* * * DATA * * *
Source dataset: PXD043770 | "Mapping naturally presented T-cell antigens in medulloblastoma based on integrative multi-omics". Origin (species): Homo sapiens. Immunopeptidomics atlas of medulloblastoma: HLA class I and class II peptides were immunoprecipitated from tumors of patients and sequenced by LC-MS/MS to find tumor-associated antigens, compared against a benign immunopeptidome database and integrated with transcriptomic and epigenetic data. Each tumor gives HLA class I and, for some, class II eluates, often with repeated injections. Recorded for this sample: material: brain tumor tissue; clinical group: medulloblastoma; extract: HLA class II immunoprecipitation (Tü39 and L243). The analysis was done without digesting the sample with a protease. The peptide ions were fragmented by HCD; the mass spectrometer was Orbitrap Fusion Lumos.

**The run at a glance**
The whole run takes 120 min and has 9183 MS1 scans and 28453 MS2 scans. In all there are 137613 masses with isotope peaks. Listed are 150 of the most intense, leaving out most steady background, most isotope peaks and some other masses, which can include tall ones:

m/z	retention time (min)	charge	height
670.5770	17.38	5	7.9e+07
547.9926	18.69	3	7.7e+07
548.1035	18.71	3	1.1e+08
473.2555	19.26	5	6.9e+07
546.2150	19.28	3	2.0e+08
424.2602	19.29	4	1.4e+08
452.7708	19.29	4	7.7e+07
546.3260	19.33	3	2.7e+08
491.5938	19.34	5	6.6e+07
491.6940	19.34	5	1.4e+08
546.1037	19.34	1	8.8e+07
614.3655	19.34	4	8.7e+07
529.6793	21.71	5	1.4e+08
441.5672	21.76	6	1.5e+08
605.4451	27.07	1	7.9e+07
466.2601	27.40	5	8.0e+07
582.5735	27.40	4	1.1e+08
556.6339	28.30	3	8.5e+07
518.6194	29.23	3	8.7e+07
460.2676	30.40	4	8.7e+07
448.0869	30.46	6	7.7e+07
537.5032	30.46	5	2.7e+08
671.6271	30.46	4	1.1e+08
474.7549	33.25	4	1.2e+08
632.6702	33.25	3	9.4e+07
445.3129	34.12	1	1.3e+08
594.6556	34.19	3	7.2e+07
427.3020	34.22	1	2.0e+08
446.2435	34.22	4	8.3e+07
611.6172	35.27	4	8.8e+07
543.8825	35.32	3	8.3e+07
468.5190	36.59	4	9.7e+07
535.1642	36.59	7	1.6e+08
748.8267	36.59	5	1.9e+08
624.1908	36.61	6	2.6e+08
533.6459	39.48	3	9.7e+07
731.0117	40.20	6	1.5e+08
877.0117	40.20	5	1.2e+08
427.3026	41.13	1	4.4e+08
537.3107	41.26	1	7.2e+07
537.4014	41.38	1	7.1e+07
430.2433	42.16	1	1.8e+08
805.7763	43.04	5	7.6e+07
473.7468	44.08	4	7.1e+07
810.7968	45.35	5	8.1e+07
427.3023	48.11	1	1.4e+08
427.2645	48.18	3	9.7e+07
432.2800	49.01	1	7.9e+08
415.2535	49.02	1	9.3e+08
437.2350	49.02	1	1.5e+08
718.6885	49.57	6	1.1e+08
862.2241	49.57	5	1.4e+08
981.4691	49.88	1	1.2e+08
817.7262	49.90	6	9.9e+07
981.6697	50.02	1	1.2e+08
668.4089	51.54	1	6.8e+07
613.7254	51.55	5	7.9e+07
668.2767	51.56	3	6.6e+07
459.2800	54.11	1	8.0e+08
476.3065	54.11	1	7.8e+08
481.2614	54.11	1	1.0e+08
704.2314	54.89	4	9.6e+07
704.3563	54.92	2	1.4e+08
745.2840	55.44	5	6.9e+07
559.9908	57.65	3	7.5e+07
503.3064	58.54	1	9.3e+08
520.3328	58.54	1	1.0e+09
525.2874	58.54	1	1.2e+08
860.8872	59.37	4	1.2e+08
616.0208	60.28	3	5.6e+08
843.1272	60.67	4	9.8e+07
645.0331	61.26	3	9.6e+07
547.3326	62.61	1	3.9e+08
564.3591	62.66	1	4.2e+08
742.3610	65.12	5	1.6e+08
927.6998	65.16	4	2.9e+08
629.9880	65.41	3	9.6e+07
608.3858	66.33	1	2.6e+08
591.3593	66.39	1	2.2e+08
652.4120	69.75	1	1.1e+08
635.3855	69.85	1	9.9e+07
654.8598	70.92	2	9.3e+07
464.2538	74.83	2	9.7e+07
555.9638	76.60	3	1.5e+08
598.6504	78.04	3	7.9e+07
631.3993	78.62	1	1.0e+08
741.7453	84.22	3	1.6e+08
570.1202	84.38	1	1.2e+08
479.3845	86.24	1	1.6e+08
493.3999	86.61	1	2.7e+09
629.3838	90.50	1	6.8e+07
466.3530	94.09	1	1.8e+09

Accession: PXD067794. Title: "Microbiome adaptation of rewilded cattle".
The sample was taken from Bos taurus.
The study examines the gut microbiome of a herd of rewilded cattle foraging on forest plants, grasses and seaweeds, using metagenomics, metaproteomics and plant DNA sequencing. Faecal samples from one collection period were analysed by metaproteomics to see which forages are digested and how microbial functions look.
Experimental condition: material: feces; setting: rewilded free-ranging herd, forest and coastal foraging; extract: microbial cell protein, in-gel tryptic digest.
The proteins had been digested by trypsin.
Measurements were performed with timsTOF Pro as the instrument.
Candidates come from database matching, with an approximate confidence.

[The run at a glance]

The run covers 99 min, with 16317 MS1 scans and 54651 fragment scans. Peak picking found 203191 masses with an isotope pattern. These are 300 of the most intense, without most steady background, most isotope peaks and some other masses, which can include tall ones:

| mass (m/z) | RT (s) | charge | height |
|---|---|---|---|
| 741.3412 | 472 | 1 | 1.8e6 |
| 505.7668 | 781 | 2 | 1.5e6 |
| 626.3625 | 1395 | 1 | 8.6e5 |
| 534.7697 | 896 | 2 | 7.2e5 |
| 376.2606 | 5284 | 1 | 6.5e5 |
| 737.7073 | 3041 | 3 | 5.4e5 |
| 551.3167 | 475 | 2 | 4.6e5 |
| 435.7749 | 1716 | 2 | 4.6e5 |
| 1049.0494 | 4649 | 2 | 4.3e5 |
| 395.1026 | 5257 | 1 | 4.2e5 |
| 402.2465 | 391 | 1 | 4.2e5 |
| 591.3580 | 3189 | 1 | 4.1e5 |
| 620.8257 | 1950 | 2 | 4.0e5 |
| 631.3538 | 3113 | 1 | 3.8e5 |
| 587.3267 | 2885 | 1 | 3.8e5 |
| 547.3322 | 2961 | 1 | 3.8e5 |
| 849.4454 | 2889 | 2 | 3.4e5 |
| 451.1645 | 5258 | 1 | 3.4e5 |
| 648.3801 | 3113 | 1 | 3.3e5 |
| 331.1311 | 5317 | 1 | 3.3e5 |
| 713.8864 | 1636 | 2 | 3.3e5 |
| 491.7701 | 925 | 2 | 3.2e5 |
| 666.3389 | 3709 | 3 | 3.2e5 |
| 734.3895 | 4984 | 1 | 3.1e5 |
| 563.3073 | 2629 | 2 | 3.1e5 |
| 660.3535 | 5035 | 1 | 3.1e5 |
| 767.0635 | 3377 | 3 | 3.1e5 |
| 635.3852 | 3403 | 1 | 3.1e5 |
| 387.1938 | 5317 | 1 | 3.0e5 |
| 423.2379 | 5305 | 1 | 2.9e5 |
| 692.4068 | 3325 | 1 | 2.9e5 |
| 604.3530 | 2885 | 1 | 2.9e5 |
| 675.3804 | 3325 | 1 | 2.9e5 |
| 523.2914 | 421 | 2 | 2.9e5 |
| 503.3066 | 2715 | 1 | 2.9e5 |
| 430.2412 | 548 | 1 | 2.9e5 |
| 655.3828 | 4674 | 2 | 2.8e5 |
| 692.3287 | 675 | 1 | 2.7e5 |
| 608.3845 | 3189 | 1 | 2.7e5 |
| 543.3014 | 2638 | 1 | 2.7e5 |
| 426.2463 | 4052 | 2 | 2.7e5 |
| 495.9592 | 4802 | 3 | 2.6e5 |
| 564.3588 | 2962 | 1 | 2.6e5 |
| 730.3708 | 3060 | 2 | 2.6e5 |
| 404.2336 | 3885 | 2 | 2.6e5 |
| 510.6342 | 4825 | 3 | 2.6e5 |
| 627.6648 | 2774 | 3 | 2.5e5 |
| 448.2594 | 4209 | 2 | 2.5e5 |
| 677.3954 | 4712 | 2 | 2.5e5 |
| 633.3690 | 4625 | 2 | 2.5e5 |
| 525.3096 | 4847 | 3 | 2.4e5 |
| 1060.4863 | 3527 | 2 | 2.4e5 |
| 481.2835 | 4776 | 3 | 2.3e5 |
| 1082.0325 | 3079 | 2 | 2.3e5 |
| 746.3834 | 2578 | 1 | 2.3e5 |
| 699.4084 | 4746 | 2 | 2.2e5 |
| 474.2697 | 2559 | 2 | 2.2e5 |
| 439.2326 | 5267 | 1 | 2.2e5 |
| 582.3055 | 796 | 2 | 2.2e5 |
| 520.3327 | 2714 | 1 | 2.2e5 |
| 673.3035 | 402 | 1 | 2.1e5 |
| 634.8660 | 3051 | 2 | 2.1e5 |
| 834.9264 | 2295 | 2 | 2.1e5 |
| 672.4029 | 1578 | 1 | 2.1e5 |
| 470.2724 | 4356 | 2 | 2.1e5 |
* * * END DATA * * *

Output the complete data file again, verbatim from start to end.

Source dataset: PXD043770 | "Mapping naturally presented T-cell antigens in medulloblastoma based on integrative multi-omics". Origin (species): Homo sapiens. Immunopeptidomics atlas of medulloblastoma: HLA class I and class II peptides were immunoprecipitated from tumors of patients and sequenced by LC-MS/MS to find tumor-associated antigens, compared against a benign immunopeptidome database and integrated with transcriptomic and epigenetic data. Each tumor gives HLA class I and, for some, class II eluates, often with repeated injections. Recorded for this sample: material: brain tumor tissue; clinical group: medulloblastoma; extract: HLA class II immunoprecipitation (Tü39 and L243). The analysis was done without digesting the sample with a protease. The peptide ions were fragmented by HCD; the mass spectrometer was Orbitrap Fusion Lumos.

**The run at a glance**
The whole run takes 120 min and has 9183 MS1 scans and 28453 MS2 scans. In all there are 137613 masses with isotope peaks. Listed are 150 of the most intense, leaving out most steady background, most isotope peaks and some other masses, which can include tall ones:

m/z	retention time (min)	charge	height
670.5770	17.38	5	7.9e+07
547.9926	18.69	3	7.7e+07
548.1035	18.71	3	1.1e+08
473.2555	19.26	5	6.9e+07
546.2150	19.28	3	2.0e+08
424.2602	19.29	4	1.4e+08
452.7708	19.29	4	7.7e+07
546.3260	19.33	3	2.7e+08
491.5938	19.34	5	6.6e+07
491.6940	19.34	5	1.4e+08
546.1037	19.34	1	8.8e+07
614.3655	19.34	4	8.7e+07
529.6793	21.71	5	1.4e+08
441.5672	21.76	6	1.5e+08
605.4451	27.07	1	7.9e+07
466.2601	27.40	5	8.0e+07
582.5735	27.40	4	1.1e+08
556.6339	28.30	3	8.5e+07
518.6194	29.23	3	8.7e+07
460.2676	30.40	4	8.7e+07
448.0869	30.46	6	7.7e+07
537.5032	30.46	5	2.7e+08
671.6271	30.46	4	1.1e+08
474.7549	33.25	4	1.2e+08
632.6702	33.25	3	9.4e+07
445.3129	34.12	1	1.3e+08
594.6556	34.19	3	7.2e+07
427.3020	34.22	1	2.0e+08
446.2435	34.22	4	8.3e+07
611.6172	35.27	4	8.8e+07
543.8825	35.32	3	8.3e+07
468.5190	36.59	4	9.7e+07
535.1642	36.59	7	1.6e+08
748.8267	36.59	5	1.9e+08
624.1908	36.61	6	2.6e+08
533.6459	39.48	3	9.7e+07
731.0117	40.20	6	1.5e+08
877.0117	40.20	5	1.2e+08
427.3026	41.13	1	4.4e+08
537.3107	41.26	1	7.2e+07
537.4014	41.38	1	7.1e+07
430.2433	42.16	1	1.8e+08
805.7763	43.04	5	7.6e+07
473.7468	44.08	4	7.1e+07
810.7968	45.35	5	8.1e+07
427.3023	48.11	1	1.4e+08
427.2645	48.18	3	9.7e+07
432.2800	49.01	1	7.9e+08
415.2535	49.02	1	9.3e+08
437.2350	49.02	1	1.5e+08
718.6885	49.57	6	1.1e+08
862.2241	49.57	5	1.4e+08
981.4691	49.88	1	1.2e+08
817.7262	49.90	6	9.9e+07
981.6697	50.02	1	1.2e+08
668.4089	51.54	1	6.8e+07
613.7254	51.55	5	7.9e+07
668.2767	51.56	3	6.6e+07
459.2800	54.11	1	8.0e+08
476.3065	54.11	1	7.8e+08
481.2614	54.11	1	1.0e+08
704.2314	54.89	4	9.6e+07
704.3563	54.92	2	1.4e+08
745.2840	55.44	5	6.9e+07
559.9908	57.65	3	7.5e+07
503.3064	58.54	1	9.3e+08
520.3328	58.54	1	1.0e+09
525.2874	58.54	1	1.2e+08
860.8872	59.37	4	1.2e+08
616.0208	60.28	3	5.6e+08
843.1272	60.67	4	9.8e+07
645.0331	61.26	3	9.6e+07
547.3326	62.61	1	3.9e+08
564.3591	62.66	1	4.2e+08
742.3610	65.12	5	1.6e+08
927.6998	65.16	4	2.9e+08
629.9880	65.41	3	9.6e+07
608.3858	66.33	1	2.6e+08
591.3593	66.39	1	2.2e+08
652.4120	69.75	1	1.1e+08
635.3855	69.85	1	9.9e+07
654.8598	70.92	2	9.3e+07
464.2538	74.83	2	9.7e+07
555.9638	76.60	3	1.5e+08
598.6504	78.04	3	7.9e+07
631.3993	78.62	1	1.0e+08
741.7453	84.22	3	1.6e+08
570.1202	84.38	1	1.2e+08
479.3845	86.24	1	1.6e+08
493.3999	86.61	1	2.7e+09
629.3838	90.50	1	6.8e+07
466.3530	94.09	1	1.8e+09

Accession: PXD067794. Title: "Microbiome adaptation of rewilded cattle".
The sample was taken from Bos taurus.
The study examines the gut microbiome of a herd of rewilded cattle foraging on forest plants, grasses and seaweeds, using metagenomics, metaproteomics and plant DNA sequencing. Faecal samples from one collection period were analysed by metaproteomics to see which forages are digested and how microbial functions look.
Experimental condition: material: feces; setting: rewilded free-ranging herd, forest and coastal foraging; extract: microbial cell protein, in-gel tryptic digest.
The proteins had been digested by trypsin.
Measurements were performed with timsTOF Pro as the instrument.
Candidates come from database matching, with an approximate confidence.

[The run at a glance]

The run covers 99 min, with 16317 MS1 scans and 54651 fragment scans. Peak picking found 203191 masses with an isotope pattern. These are 300 of the most intense, without most steady background, most isotope peaks and some other masses, which can include tall ones:

| mass (m/z) | RT (s) | charge | height |
|---|---|---|---|
| 741.3412 | 472 | 1 | 1.8e6 |
| 505.7668 | 781 | 2 | 1.5e6 |
| 626.3625 | 1395 | 1 | 8.6e5 |
| 534.7697 | 896 | 2 | 7.2e5 |
| 376.2606 | 5284 | 1 | 6.5e5 |
| 737.7073 | 3041 | 3 | 5.4e5 |
| 551.3167 | 475 | 2 | 4.6e5 |
| 435.7749 | 1716 | 2 | 4.6e5 |
| 1049.0494 | 4649 | 2 | 4.3e5 |
| 395.1026 | 5257 | 1 | 4.2e5 |
| 402.2465 | 391 | 1 | 4.2e5 |
| 591.3580 | 3189 | 1 | 4.1e5 |
| 620.8257 | 1950 | 2 | 4.0e5 |
| 631.3538 | 3113 | 1 | 3.8e5 |
| 587.3267 | 2885 | 1 | 3.8e5 |
| 547.3322 | 2961 | 1 | 3.8e5 |
| 849.4454 | 2889 | 2 | 3.4e5 |
| 451.1645 | 5258 | 1 | 3.4e5 |
| 648.3801 | 3113 | 1 | 3.3e5 |
| 331.1311 | 5317 | 1 | 3.3e5 |
| 713.8864 | 1636 | 2 | 3.3e5 |
| 491.7701 | 925 | 2 | 3.2e5 |
| 666.3389 | 3709 | 3 | 3.2e5 |
| 734.3895 | 4984 | 1 | 3.1e5 |
| 563.3073 | 2629 | 2 | 3.1e5 |
| 660.3535 | 5035 | 1 | 3.1e5 |
| 767.0635 | 3377 | 3 | 3.1e5 |
| 635.3852 | 3403 | 1 | 3.1e5 |
| 387.1938 | 5317 | 1 | 3.0e5 |
| 423.2379 | 5305 | 1 | 2.9e5 |
| 692.4068 | 3325 | 1 | 2.9e5 |
| 604.3530 | 2885 | 1 | 2.9e5 |
| 675.3804 | 3325 | 1 | 2.9e5 |
| 523.2914 | 421 | 2 | 2.9e5 |
| 503.3066 | 2715 | 1 | 2.9e5 |
| 430.2412 | 548 | 1 | 2.9e5 |
| 655.3828 | 4674 | 2 | 2.8e5 |
| 692.3287 | 675 | 1 | 2.7e5 |
| 608.3845 | 3189 | 1 | 2.7e5 |
| 543.3014 | 2638 | 1 | 2.7e5 |
| 426.2463 | 4052 | 2 | 2.7e5 |
| 495.9592 | 4802 | 3 | 2.6e5 |
| 564.3588 | 2962 | 1 | 2.6e5 |
| 730.3708 | 3060 | 2 | 2.6e5 |
| 404.2336 | 3885 | 2 | 2.6e5 |
| 510.6342 | 4825 | 3 | 2.6e5 |
| 627.6648 | 2774 | 3 | 2.5e5 |
| 448.2594 | 4209 | 2 | 2.5e5 |
| 677.3954 | 4712 | 2 | 2.5e5 |
| 633.3690 | 4625 | 2 | 2.5e5 |
| 525.3096 | 4847 | 3 | 2.4e5 |
| 1060.4863 | 3527 | 2 | 2.4e5 |
| 481.2835 | 4776 | 3 | 2.3e5 |
| 1082.0325 | 3079 | 2 | 2.3e5 |
| 746.3834 | 2578 | 1 | 2.3e5 |
| 699.4084 | 4746 | 2 | 2.2e5 |
| 474.2697 | 2559 | 2 | 2.2e5 |
| 439.2326 | 5267 | 1 | 2.2e5 |
| 582.3055 | 796 | 2 | 2.2e5 |
| 520.3327 | 2714 | 1 | 2.2e5 |
| 673.3035 | 402 | 1 | 2.1e5 |
| 634.8660 | 3051 | 2 | 2.1e5 |
| 834.9264 | 2295 | 2 | 2.1e5 |
| 672.4029 | 1578 | 1 | 2.1e5 |
| 470.2724 | 4356 | 2 | 2.1e5 |